Freely adapted from Is Shakespeare Dead? by Mark Twain, Les Antliaclastes’ Here Lies Shakespeare bills itself as a comic tragedy comprising prologue, three short satirical stories, and an epilogue, based on themes surrounding the continually raging Shakespeare authorship debate. Which was interesting, as I for one didn’t spot any of that. What I did see were some of the most beautiful puppets I’ve seen in years. The sheer craftsmanship of the puppets, set, props and overall design of the show was breathtaking. Like a beautifully animated film, you could have frozen any moment and it would have revealed an aesthetically stunning tableaux.
The show itself is difficult to describe, there was no narrative to speak of, just a series of dream like sequences loosely based around Shakespeare, but frequently veering into the completely surreal. The set was based around two deep holes. The first was horizontal, with the stage screened off to create a tightly focused circular aperture through which we viewed most of the action. This tunnel-like space seemed to extend into infinity back stage, like a huge black hole. Yet within this playing space there was also a vertical hole leading down through mud and soil to create a space into, and out of, which various puppets could appear and descend: at various times conjuring images of an archaeological dig, an open grave or just a vegetable plot full of potatoes.
The puppets themselves were works of art. By far and away the high point of the show. Beautifully crafted from actual skeletons and animal parts, they looked both macabre and lifelike, grotesque and oh-so-real. Sadly the quality of the puppeteering didn’t quite live up to the quality of the puppets themselves. It wasn’t bad, but it lacked the precision we’ve become used to in London during the puppetry renaissance we’ve witnessed over the last decade. That said, the quality of the puppets, the visual design and the sound design together was strong enough to create a believable and immersive world of the show, which is half the battle won. My complain however, is that having created that world, they then didn’t do anything with it.
I am going to go out on a limb here, I know a lot of my friends in continental theatre will and do disagree with me, but theatre is a narrative form. Its function is above all else to tell a story. Beautiful design, clever images, outstanding soundscapes and exquisite lighting are all fantastic, if and only if, they help move a story forwards. I am more than happy to sit and watch a beautiful image for a minute or so, but after 10 minutes, unless I’ve met a character I care about, whose journey I’m invested in, I’m bored. Drama is created by seeing a character we feel connected to, go through a situation that has the capacity to change them and therefore change us. Here Lies Shakespeare was a collection of beautiful tableaus and some clever ideas, but it never came close to being able to move me.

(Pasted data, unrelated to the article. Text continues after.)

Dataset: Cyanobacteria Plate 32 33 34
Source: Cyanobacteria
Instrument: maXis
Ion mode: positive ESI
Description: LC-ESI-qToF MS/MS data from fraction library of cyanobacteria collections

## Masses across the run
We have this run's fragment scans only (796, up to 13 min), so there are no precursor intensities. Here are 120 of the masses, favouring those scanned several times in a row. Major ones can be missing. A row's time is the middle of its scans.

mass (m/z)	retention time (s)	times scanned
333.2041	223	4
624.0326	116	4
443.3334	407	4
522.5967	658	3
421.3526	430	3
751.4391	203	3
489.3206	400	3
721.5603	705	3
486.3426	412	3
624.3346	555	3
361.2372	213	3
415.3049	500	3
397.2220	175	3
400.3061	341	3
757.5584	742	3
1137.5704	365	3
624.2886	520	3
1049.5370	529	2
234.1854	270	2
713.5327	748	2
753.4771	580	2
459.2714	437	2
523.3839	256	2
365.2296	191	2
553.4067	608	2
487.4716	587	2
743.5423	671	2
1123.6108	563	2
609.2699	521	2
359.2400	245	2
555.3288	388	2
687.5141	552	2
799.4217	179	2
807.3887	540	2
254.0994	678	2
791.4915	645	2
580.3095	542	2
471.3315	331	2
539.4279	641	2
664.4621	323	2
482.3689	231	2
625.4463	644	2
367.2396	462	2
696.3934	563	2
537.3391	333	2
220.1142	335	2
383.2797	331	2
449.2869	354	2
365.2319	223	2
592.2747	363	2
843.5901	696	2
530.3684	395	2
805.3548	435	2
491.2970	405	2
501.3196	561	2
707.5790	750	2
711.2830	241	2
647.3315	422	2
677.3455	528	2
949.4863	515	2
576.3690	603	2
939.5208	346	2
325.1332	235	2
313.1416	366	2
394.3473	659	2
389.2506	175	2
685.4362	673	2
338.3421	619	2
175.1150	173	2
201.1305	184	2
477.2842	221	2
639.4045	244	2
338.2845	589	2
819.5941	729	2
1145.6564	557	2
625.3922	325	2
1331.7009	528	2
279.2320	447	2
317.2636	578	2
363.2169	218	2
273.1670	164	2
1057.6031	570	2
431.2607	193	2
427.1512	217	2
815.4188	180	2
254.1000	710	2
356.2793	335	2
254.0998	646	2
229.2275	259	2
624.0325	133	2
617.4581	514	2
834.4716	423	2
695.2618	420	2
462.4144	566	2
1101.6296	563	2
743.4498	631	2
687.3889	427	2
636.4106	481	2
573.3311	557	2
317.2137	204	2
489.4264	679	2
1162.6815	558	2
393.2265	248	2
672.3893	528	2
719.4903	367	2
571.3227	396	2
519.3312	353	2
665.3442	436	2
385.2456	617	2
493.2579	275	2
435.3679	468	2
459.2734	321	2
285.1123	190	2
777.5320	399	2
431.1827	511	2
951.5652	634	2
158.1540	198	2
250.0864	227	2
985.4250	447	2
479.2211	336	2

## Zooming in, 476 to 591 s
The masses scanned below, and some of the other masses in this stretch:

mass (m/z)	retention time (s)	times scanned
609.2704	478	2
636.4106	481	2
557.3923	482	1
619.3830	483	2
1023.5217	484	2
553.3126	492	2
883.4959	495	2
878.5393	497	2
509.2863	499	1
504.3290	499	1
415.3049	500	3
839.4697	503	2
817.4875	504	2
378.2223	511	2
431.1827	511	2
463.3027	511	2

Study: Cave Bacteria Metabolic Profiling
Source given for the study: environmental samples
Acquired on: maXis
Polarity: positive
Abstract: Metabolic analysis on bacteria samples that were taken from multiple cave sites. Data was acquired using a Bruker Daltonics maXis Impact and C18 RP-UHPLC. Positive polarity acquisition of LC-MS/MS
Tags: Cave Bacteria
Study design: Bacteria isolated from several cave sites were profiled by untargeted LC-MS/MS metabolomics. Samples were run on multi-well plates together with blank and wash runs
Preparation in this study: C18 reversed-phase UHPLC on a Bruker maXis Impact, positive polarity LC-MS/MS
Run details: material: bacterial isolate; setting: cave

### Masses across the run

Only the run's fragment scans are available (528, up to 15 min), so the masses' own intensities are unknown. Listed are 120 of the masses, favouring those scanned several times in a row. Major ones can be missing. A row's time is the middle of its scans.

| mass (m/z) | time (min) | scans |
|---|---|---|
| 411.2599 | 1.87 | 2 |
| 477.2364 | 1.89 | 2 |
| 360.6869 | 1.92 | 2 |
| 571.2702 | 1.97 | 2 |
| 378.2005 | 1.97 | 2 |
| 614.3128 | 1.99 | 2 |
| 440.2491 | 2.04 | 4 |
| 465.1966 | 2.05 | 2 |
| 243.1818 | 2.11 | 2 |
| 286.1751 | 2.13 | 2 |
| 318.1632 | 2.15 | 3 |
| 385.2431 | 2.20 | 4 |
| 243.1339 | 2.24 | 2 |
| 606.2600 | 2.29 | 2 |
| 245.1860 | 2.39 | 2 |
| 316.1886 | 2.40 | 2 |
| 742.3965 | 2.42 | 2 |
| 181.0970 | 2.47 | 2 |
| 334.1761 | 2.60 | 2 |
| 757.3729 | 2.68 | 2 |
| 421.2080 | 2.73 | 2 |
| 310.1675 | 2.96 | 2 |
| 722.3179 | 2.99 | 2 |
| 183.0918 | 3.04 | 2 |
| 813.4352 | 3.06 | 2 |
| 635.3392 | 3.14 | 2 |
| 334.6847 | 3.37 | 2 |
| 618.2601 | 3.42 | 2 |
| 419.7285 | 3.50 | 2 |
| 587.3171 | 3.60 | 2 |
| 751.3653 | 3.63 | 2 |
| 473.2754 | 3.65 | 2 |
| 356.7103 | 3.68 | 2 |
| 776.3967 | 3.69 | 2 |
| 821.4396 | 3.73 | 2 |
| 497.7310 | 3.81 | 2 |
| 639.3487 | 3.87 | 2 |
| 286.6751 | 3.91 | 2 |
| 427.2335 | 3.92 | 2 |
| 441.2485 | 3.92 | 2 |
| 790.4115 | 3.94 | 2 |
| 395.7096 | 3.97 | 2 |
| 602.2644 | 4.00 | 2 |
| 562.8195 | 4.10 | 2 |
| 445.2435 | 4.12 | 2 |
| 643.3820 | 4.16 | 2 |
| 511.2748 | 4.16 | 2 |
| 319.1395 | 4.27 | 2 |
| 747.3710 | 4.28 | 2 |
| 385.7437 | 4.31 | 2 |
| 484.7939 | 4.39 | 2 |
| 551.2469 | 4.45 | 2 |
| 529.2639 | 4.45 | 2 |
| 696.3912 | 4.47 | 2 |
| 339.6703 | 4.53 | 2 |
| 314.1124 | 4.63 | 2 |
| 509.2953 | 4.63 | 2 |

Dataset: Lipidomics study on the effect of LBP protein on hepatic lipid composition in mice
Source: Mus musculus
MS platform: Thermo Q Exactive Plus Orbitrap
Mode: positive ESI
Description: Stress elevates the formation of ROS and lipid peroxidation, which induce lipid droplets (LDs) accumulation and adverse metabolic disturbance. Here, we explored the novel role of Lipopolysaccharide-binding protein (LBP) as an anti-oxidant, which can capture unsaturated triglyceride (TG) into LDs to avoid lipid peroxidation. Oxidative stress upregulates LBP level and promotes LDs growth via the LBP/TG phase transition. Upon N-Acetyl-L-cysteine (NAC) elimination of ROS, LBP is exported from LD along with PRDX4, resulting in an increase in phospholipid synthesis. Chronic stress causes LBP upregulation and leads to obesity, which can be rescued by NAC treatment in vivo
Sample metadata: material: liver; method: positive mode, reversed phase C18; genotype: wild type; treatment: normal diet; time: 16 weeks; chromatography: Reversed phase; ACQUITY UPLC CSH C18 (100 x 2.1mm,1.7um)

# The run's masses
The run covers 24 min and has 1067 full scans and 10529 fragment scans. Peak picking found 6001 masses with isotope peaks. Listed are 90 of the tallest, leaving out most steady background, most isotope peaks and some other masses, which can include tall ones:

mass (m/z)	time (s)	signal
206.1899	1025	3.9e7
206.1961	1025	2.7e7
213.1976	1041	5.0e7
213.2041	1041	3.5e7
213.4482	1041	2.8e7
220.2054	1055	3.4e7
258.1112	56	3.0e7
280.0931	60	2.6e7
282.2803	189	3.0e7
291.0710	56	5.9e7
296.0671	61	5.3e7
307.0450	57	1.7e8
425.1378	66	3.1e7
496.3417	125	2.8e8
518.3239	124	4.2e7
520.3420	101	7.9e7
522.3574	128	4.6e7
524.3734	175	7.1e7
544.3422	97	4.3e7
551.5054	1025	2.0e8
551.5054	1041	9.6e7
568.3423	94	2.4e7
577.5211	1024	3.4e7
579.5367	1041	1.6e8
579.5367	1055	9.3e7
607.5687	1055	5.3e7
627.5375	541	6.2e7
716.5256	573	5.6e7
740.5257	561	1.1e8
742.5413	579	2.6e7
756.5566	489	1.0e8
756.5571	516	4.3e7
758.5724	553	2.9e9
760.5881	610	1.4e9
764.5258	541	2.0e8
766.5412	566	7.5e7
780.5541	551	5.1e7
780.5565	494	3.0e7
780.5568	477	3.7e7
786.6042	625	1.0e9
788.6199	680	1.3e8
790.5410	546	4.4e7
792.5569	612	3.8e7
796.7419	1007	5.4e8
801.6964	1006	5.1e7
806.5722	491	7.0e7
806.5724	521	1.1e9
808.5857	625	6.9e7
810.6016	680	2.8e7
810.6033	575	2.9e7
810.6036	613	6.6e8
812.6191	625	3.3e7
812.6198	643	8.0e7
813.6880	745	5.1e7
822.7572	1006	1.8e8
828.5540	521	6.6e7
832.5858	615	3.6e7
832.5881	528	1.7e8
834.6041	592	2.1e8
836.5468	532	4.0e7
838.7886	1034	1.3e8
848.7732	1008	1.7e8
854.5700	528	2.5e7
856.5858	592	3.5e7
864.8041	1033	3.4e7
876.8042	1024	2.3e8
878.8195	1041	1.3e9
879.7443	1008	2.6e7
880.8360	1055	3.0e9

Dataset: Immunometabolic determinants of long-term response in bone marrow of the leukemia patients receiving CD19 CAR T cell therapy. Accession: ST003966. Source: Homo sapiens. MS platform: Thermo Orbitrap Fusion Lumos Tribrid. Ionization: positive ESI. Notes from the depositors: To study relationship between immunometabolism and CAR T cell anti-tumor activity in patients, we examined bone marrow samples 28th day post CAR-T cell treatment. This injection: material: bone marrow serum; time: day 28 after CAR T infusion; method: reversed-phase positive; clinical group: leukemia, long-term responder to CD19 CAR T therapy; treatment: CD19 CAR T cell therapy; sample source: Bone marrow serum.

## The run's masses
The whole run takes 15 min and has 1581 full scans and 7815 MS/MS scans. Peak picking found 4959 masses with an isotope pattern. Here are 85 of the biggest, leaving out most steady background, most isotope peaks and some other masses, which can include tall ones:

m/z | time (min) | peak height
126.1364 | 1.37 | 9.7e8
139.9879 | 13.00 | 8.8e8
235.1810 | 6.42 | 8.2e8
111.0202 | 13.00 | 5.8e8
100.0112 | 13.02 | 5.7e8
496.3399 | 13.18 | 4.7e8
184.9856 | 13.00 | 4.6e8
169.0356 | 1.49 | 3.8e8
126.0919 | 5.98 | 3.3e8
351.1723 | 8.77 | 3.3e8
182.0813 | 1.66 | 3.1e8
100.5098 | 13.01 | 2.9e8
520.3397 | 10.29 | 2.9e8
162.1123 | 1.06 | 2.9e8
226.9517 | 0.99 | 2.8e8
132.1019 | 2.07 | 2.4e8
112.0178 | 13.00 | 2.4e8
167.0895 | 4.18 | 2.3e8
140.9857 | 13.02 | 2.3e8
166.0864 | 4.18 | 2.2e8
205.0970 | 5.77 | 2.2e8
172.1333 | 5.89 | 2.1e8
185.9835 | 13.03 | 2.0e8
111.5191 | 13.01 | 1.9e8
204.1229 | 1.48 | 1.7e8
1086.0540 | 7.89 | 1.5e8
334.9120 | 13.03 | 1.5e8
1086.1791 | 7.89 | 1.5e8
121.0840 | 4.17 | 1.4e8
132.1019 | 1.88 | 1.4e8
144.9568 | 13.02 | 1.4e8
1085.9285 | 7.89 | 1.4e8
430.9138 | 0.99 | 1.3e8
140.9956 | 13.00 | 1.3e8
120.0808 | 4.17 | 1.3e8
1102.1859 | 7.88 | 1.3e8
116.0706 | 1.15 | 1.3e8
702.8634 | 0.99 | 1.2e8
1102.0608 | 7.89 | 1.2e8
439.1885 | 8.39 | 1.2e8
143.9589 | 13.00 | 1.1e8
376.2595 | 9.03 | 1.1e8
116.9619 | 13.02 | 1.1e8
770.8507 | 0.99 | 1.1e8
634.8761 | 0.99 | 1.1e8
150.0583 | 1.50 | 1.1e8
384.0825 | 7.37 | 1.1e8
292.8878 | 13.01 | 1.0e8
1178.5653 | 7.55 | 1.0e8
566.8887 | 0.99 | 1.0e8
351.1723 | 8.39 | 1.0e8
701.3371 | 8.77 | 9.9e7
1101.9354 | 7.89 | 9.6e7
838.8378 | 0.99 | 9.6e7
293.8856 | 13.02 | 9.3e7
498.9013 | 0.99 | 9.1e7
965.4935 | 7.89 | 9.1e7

That isn’t to say some of the tableaus weren’t interesting. For me the stand out moment was seeing a headless decaying cadaver, nailed to a cross and hung with the lifelike head of Shakespeare, being worshipped by a dodo sitting on top of a model of the Globe theatre working a very busy cash register, while a huge cash cow is milked in the background surrounded by miniature shopping trollies; before the cow, in a moment of scatalogical delight, starts shitting on them copiously. Did I mention the show was quite surreal? But it was a beautiful visual metaphor for the Shakespeare industry and how it’s the antithesis of creativity and art, as Emma Rice found out to her cost. But sadly, like the rest of the show, it was never anything more than that. A clever idea that failed to touch me on an emotional, human or physical level. Instead the show remained abstract, intellectual and ultimately dead.
I would recommend seeing Here Lies Shakespeare, if for no other reason than the beautiful design and puppet making that’s on display. Ultimately, however, I couldn’t help feeling that I spent 75minutes watching a collection of beautiful puppets, and the talented people who made them, staring into a big black hole hoping to find a purpose for them to be on stage.
See Here Lies Shakespeare at Jacksons Lane: Wed 11 – Sun 15 Jan 2017, Wed-Sat 8pm, Sun 3pm. After-show discussion: Sat 14 Jan 2017
Les Antliaclastes (France)
Patrick Sims: Direction, design, puppets, performer
Josephine Biereye: Masks, costumes, puppets
Richard Penny: Design, puppets, performer
Josephine Biereye and Patrick Sims: Puppets and masks
Camille Lamy: Costumes
Oriol Vilodomiu & Karinne Dumont: Sound creation, design
Nicolas Hubert: Design, performer
Jesse Philip Watson: Design, performer
Raùl Berrueco: Video creation
Olivier Francfort & Sophie Barraud: Lighting creation
Sophie Barraud: Stage management
Performed by: Patrick Sims, Richard Penny, Nicolas Hubert, Jesse Philip Watson